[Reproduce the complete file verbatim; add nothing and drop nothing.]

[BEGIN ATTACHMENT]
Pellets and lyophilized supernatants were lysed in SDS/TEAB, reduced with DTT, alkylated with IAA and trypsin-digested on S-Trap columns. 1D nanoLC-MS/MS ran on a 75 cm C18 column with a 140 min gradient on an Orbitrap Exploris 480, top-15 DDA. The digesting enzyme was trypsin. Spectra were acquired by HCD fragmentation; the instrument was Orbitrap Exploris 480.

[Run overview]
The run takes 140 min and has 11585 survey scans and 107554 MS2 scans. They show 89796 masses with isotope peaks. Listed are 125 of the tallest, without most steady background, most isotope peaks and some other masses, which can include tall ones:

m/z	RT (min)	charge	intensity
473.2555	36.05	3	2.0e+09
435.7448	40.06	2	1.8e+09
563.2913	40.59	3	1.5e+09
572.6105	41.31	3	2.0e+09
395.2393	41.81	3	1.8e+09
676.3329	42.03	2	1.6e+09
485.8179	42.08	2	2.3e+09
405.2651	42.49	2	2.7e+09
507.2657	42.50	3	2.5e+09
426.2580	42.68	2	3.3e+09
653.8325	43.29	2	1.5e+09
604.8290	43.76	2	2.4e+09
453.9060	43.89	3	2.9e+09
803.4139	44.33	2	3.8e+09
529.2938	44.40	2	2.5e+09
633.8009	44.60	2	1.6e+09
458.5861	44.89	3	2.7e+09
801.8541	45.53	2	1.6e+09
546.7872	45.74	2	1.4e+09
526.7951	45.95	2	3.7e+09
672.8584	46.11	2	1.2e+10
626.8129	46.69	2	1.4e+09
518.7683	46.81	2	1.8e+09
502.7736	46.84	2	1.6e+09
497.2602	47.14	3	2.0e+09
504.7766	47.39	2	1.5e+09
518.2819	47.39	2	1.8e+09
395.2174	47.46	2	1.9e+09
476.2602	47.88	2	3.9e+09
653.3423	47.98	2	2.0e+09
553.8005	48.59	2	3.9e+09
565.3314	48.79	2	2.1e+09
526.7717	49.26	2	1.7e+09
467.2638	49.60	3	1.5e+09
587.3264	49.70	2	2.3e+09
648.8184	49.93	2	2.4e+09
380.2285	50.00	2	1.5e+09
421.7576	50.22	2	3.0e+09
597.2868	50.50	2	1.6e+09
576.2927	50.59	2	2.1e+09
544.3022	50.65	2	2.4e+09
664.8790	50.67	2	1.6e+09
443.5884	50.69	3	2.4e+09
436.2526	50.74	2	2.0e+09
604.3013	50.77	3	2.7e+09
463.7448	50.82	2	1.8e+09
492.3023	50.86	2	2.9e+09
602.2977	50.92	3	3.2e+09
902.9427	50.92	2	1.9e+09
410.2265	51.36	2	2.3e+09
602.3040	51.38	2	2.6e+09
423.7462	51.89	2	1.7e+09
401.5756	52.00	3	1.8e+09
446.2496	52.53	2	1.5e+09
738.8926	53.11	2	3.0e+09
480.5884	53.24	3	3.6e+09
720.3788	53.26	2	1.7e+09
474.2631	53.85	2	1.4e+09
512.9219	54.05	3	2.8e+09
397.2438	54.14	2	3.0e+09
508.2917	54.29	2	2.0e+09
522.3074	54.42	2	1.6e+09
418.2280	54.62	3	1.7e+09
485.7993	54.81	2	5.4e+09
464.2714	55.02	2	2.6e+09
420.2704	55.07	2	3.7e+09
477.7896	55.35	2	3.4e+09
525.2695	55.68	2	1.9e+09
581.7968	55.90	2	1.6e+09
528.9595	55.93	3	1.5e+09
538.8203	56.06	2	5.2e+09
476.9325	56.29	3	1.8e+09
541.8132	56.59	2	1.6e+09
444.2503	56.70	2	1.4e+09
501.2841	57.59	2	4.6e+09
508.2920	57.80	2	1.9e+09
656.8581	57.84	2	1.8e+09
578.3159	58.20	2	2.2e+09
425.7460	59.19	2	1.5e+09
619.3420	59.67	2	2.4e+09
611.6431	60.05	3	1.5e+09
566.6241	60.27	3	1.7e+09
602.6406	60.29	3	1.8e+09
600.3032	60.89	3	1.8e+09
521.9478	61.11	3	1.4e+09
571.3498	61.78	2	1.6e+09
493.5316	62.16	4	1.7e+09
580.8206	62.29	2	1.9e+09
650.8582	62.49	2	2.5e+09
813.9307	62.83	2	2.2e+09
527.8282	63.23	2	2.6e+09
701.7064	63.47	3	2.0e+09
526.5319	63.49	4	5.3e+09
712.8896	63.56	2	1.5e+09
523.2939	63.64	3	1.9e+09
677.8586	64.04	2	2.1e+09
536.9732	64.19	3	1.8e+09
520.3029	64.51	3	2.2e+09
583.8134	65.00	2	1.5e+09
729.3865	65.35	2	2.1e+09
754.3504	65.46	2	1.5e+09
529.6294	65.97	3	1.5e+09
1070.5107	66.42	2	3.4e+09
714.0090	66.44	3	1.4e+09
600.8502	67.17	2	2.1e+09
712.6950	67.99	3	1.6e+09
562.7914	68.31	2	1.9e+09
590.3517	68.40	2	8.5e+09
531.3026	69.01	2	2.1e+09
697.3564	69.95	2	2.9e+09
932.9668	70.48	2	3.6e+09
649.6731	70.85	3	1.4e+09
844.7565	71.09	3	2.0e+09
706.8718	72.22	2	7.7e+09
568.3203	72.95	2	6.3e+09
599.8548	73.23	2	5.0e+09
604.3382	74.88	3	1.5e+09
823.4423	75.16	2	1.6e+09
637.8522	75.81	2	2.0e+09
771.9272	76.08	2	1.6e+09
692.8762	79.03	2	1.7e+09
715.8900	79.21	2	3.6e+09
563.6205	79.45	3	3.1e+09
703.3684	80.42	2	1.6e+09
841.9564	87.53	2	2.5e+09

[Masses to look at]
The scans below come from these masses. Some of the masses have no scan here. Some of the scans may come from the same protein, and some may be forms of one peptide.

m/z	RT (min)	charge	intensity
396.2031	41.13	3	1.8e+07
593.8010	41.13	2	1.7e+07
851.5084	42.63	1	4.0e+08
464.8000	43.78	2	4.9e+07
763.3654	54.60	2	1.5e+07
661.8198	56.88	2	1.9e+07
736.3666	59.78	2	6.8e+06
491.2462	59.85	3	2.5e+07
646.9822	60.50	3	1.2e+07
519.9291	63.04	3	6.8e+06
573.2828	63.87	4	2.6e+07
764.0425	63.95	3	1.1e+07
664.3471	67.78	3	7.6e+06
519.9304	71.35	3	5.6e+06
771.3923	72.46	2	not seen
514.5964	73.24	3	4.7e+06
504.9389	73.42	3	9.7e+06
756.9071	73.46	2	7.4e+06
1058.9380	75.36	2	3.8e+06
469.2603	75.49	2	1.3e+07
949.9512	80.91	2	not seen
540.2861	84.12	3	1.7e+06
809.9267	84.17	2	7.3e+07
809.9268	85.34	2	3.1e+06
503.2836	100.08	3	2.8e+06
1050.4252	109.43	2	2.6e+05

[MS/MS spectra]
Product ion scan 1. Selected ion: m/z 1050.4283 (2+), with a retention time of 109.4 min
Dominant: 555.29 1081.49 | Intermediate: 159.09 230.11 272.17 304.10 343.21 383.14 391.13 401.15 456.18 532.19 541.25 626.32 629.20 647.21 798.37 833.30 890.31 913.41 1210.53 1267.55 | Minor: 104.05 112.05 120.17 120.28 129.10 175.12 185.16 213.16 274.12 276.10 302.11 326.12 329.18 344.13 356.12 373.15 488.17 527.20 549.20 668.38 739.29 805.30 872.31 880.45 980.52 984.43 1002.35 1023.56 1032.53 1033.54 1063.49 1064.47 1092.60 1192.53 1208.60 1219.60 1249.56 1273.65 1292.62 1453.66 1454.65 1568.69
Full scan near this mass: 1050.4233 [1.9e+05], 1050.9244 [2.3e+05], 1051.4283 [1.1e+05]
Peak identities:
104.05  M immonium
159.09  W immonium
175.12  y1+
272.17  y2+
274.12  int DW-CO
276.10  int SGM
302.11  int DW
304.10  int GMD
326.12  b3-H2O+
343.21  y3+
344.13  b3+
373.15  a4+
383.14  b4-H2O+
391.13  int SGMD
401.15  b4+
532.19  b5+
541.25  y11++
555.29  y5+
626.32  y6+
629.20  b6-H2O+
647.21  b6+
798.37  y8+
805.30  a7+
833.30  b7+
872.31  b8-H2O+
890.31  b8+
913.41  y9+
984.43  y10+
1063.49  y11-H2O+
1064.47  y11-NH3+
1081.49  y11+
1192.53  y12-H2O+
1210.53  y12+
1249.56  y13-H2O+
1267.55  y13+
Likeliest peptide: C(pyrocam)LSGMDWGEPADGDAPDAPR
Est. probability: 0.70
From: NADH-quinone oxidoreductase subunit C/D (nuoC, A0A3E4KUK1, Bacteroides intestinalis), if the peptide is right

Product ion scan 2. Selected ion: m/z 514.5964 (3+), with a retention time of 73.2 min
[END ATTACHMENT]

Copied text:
Pellets and lyophilized supernatants were lysed in SDS/TEAB, reduced with DTT, alkylated with IAA and trypsin-digested on S-Trap columns. 1D nanoLC-MS/MS ran on a 75 cm C18 column with a 140 min gradient on an Orbitrap Exploris 480, top-15 DDA. The digesting enzyme was trypsin. Spectra were acquired by HCD fragmentation; the instrument was Orbitrap Exploris 480.

[Run overview]
The run takes 140 min and has 11585 survey scans and 107554 MS2 scans. They show 89796 masses with isotope peaks. Listed are 125 of the tallest, without most steady background, most isotope peaks and some other masses, which can include tall ones:

m/z	RT (min)	charge	intensity
473.2555	36.05	3	2.0e+09
435.7448	40.06	2	1.8e+09
563.2913	40.59	3	1.5e+09
572.6105	41.31	3	2.0e+09
395.2393	41.81	3	1.8e+09
676.3329	42.03	2	1.6e+09
485.8179	42.08	2	2.3e+09
405.2651	42.49	2	2.7e+09
507.2657	42.50	3	2.5e+09
426.2580	42.68	2	3.3e+09
653.8325	43.29	2	1.5e+09
604.8290	43.76	2	2.4e+09
453.9060	43.89	3	2.9e+09
803.4139	44.33	2	3.8e+09
529.2938	44.40	2	2.5e+09
633.8009	44.60	2	1.6e+09
458.5861	44.89	3	2.7e+09
801.8541	45.53	2	1.6e+09
546.7872	45.74	2	1.4e+09
526.7951	45.95	2	3.7e+09
672.8584	46.11	2	1.2e+10
626.8129	46.69	2	1.4e+09
518.7683	46.81	2	1.8e+09
502.7736	46.84	2	1.6e+09
497.2602	47.14	3	2.0e+09
504.7766	47.39	2	1.5e+09
518.2819	47.39	2	1.8e+09
395.2174	47.46	2	1.9e+09
476.2602	47.88	2	3.9e+09
653.3423	47.98	2	2.0e+09
553.8005	48.59	2	3.9e+09
565.3314	48.79	2	2.1e+09
526.7717	49.26	2	1.7e+09
467.2638	49.60	3	1.5e+09
587.3264	49.70	2	2.3e+09
648.8184	49.93	2	2.4e+09
380.2285	50.00	2	1.5e+09
421.7576	50.22	2	3.0e+09
597.2868	50.50	2	1.6e+09
576.2927	50.59	2	2.1e+09
544.3022	50.65	2	2.4e+09
664.8790	50.67	2	1.6e+09
443.5884	50.69	3	2.4e+09
436.2526	50.74	2	2.0e+09
604.3013	50.77	3	2.7e+09
463.7448	50.82	2	1.8e+09
492.3023	50.86	2	2.9e+09
602.2977	50.92	3	3.2e+09
902.9427	50.92	2	1.9e+09
410.2265	51.36	2	2.3e+09
602.3040	51.38	2	2.6e+09
423.7462	51.89	2	1.7e+09
401.5756	52.00	3	1.8e+09
446.2496	52.53	2	1.5e+09
738.8926	53.11	2	3.0e+09
480.5884	53.24	3	3.6e+09
720.3788	53.26	2	1.7e+09
474.2631	53.85	2	1.4e+09
512.9219	54.05	3	2.8e+09
397.2438	54.14	2	3.0e+09
508.2917	54.29	2	2.0e+09
522.3074	54.42	2	1.6e+09
418.2280	54.62	3	1.7e+09
485.7993	54.81	2	5.4e+09
464.2714	55.02	2	2.6e+09
420.2704	55.07	2	3.7e+09
477.7896	55.35	2	3.4e+09
525.2695	55.68	2	1.9e+09
581.7968	55.90	2	1.6e+09
528.9595	55.93	3	1.5e+09
538.8203	56.06	2	5.2e+09
476.9325	56.29	3	1.8e+09
541.8132	56.59	2	1.6e+09
444.2503	56.70	2	1.4e+09
501.2841	57.59	2	4.6e+09
508.2920	57.80	2	1.9e+09
656.8581	57.84	2	1.8e+09
578.3159	58.20	2	2.2e+09
425.7460	59.19	2	1.5e+09
619.3420	59.67	2	2.4e+09
611.6431	60.05	3	1.5e+09
566.6241	60.27	3	1.7e+09
602.6406	60.29	3	1.8e+09
600.3032	60.89	3	1.8e+09
521.9478	61.11	3	1.4e+09
571.3498	61.78	2	1.6e+09
493.5316	62.16	4	1.7e+09
580.8206	62.29	2	1.9e+09
650.8582	62.49	2	2.5e+09
813.9307	62.83	2	2.2e+09
527.8282	63.23	2	2.6e+09
701.7064	63.47	3	2.0e+09
526.5319	63.49	4	5.3e+09
712.8896	63.56	2	1.5e+09
523.2939	63.64	3	1.9e+09
677.8586	64.04	2	2.1e+09
536.9732	64.19	3	1.8e+09
520.3029	64.51	3	2.2e+09
583.8134	65.00	2	1.5e+09
729.3865	65.35	2	2.1e+09
754.3504	65.46	2	1.5e+09
529.6294	65.97	3	1.5e+09
1070.5107	66.42	2	3.4e+09
714.0090	66.44	3	1.4e+09
600.8502	67.17	2	2.1e+09
712.6950	67.99	3	1.6e+09
562.7914	68.31	2	1.9e+09
590.3517	68.40	2	8.5e+09
531.3026	69.01	2	2.1e+09
697.3564	69.95	2	2.9e+09
932.9668	70.48	2	3.6e+09
649.6731	70.85	3	1.4e+09
844.7565	71.09	3	2.0e+09
706.8718	72.22	2	7.7e+09
568.3203	72.95	2	6.3e+09
599.8548	73.23	2	5.0e+09
604.3382	74.88	3	1.5e+09
823.4423	75.16	2	1.6e+09
637.8522	75.81	2	2.0e+09
771.9272	76.08	2	1.6e+09
692.8762	79.03	2	1.7e+09
715.8900	79.21	2	3.6e+09
563.6205	79.45	3	3.1e+09
703.3684	80.42	2	1.6e+09
841.9564	87.53	2	2.5e+09

[Masses to look at]
The scans below come from these masses. Some of the masses have no scan here. Some of the scans may come from the same protein, and some may be forms of one peptide.

m/z	RT (min)	charge	intensity
396.2031	41.13	3	1.8e+07
593.8010	41.13	2	1.7e+07
851.5084	42.63	1	4.0e+08
464.8000	43.78	2	4.9e+07
763.3654	54.60	2	1.5e+07
661.8198	56.88	2	1.9e+07
736.3666	59.78	2	6.8e+06
491.2462	59.85	3	2.5e+07
646.9822	60.50	3	1.2e+07
519.9291	63.04	3	6.8e+06
573.2828	63.87	4	2.6e+07
764.0425	63.95	3	1.1e+07
664.3471	67.78	3	7.6e+06
519.9304	71.35	3	5.6e+06
771.3923	72.46	2	not seen
514.5964	73.24	3	4.7e+06
504.9389	73.42	3	9.7e+06
756.9071	73.46	2	7.4e+06
1058.9380	75.36	2	3.8e+06
469.2603	75.49	2	1.3e+07
949.9512	80.91	2	not seen
540.2861	84.12	3	1.7e+06
809.9267	84.17	2	7.3e+07
809.9268	85.34	2	3.1e+06
503.2836	100.08	3	2.8e+06
1050.4252	109.43	2	2.6e+05

[MS/MS spectra]
Product ion scan 1. Selected ion: m/z 1050.4283 (2+), with a retention time of 109.4 min
Dominant: 555.29 1081.49 | Intermediate: 159.09 230.11 272.17 304.10 343.21 383.14 391.13 401.15 456.18 532.19 541.25 626.32 629.20 647.21 798.37 833.30 890.31 913.41 1210.53 1267.55 | Minor: 104.05 112.05 120.17 120.28 129.10 175.12 185.16 213.16 274.12 276.10 302.11 326.12 329.18 344.13 356.12 373.15 488.17 527.20 549.20 668.38 739.29 805.30 872.31 880.45 980.52 984.43 1002.35 1023.56 1032.53 1033.54 1063.49 1064.47 1092.60 1192.53 1208.60 1219.60 1249.56 1273.65 1292.62 1453.66 1454.65 1568.69
Full scan near this mass: 1050.4233 [1.9e+05], 1050.9244 [2.3e+05], 1051.4283 [1.1e+05]
Peak identities:
104.05  M immonium
159.09  W immonium
175.12  y1+
272.17  y2+
274.12  int DW-CO
276.10  int SGM
302.11  int DW
304.10  int GMD
326.12  b3-H2O+
343.21  y3+
344.13  b3+
373.15  a4+
383.14  b4-H2O+
391.13  int SGMD
401.15  b4+
532.19  b5+
541.25  y11++
555.29  y5+
626.32  y6+
629.20  b6-H2O+
647.21  b6+
798.37  y8+
805.30  a7+
833.30  b7+
872.31  b8-H2O+
890.31  b8+
913.41  y9+
984.43  y10+
1063.49  y11-H2O+
1064.47  y11-NH3+
1081.49  y11+
1192.53  y12-H2O+
1210.53  y12+
1249.56  y13-H2O+
1267.55  y13+
Likeliest peptide: C(pyrocam)LSGMDWGEPADGDAPDAPR
Est. probability: 0.70
From: NADH-quinone oxidoreductase subunit C/D (nuoC, A0A3E4KUK1, Bacteroides intestinalis), if the peptide is right

Product ion scan 2. Selected ion: m/z 514.5964 (3+), with a retention time of 73.2 min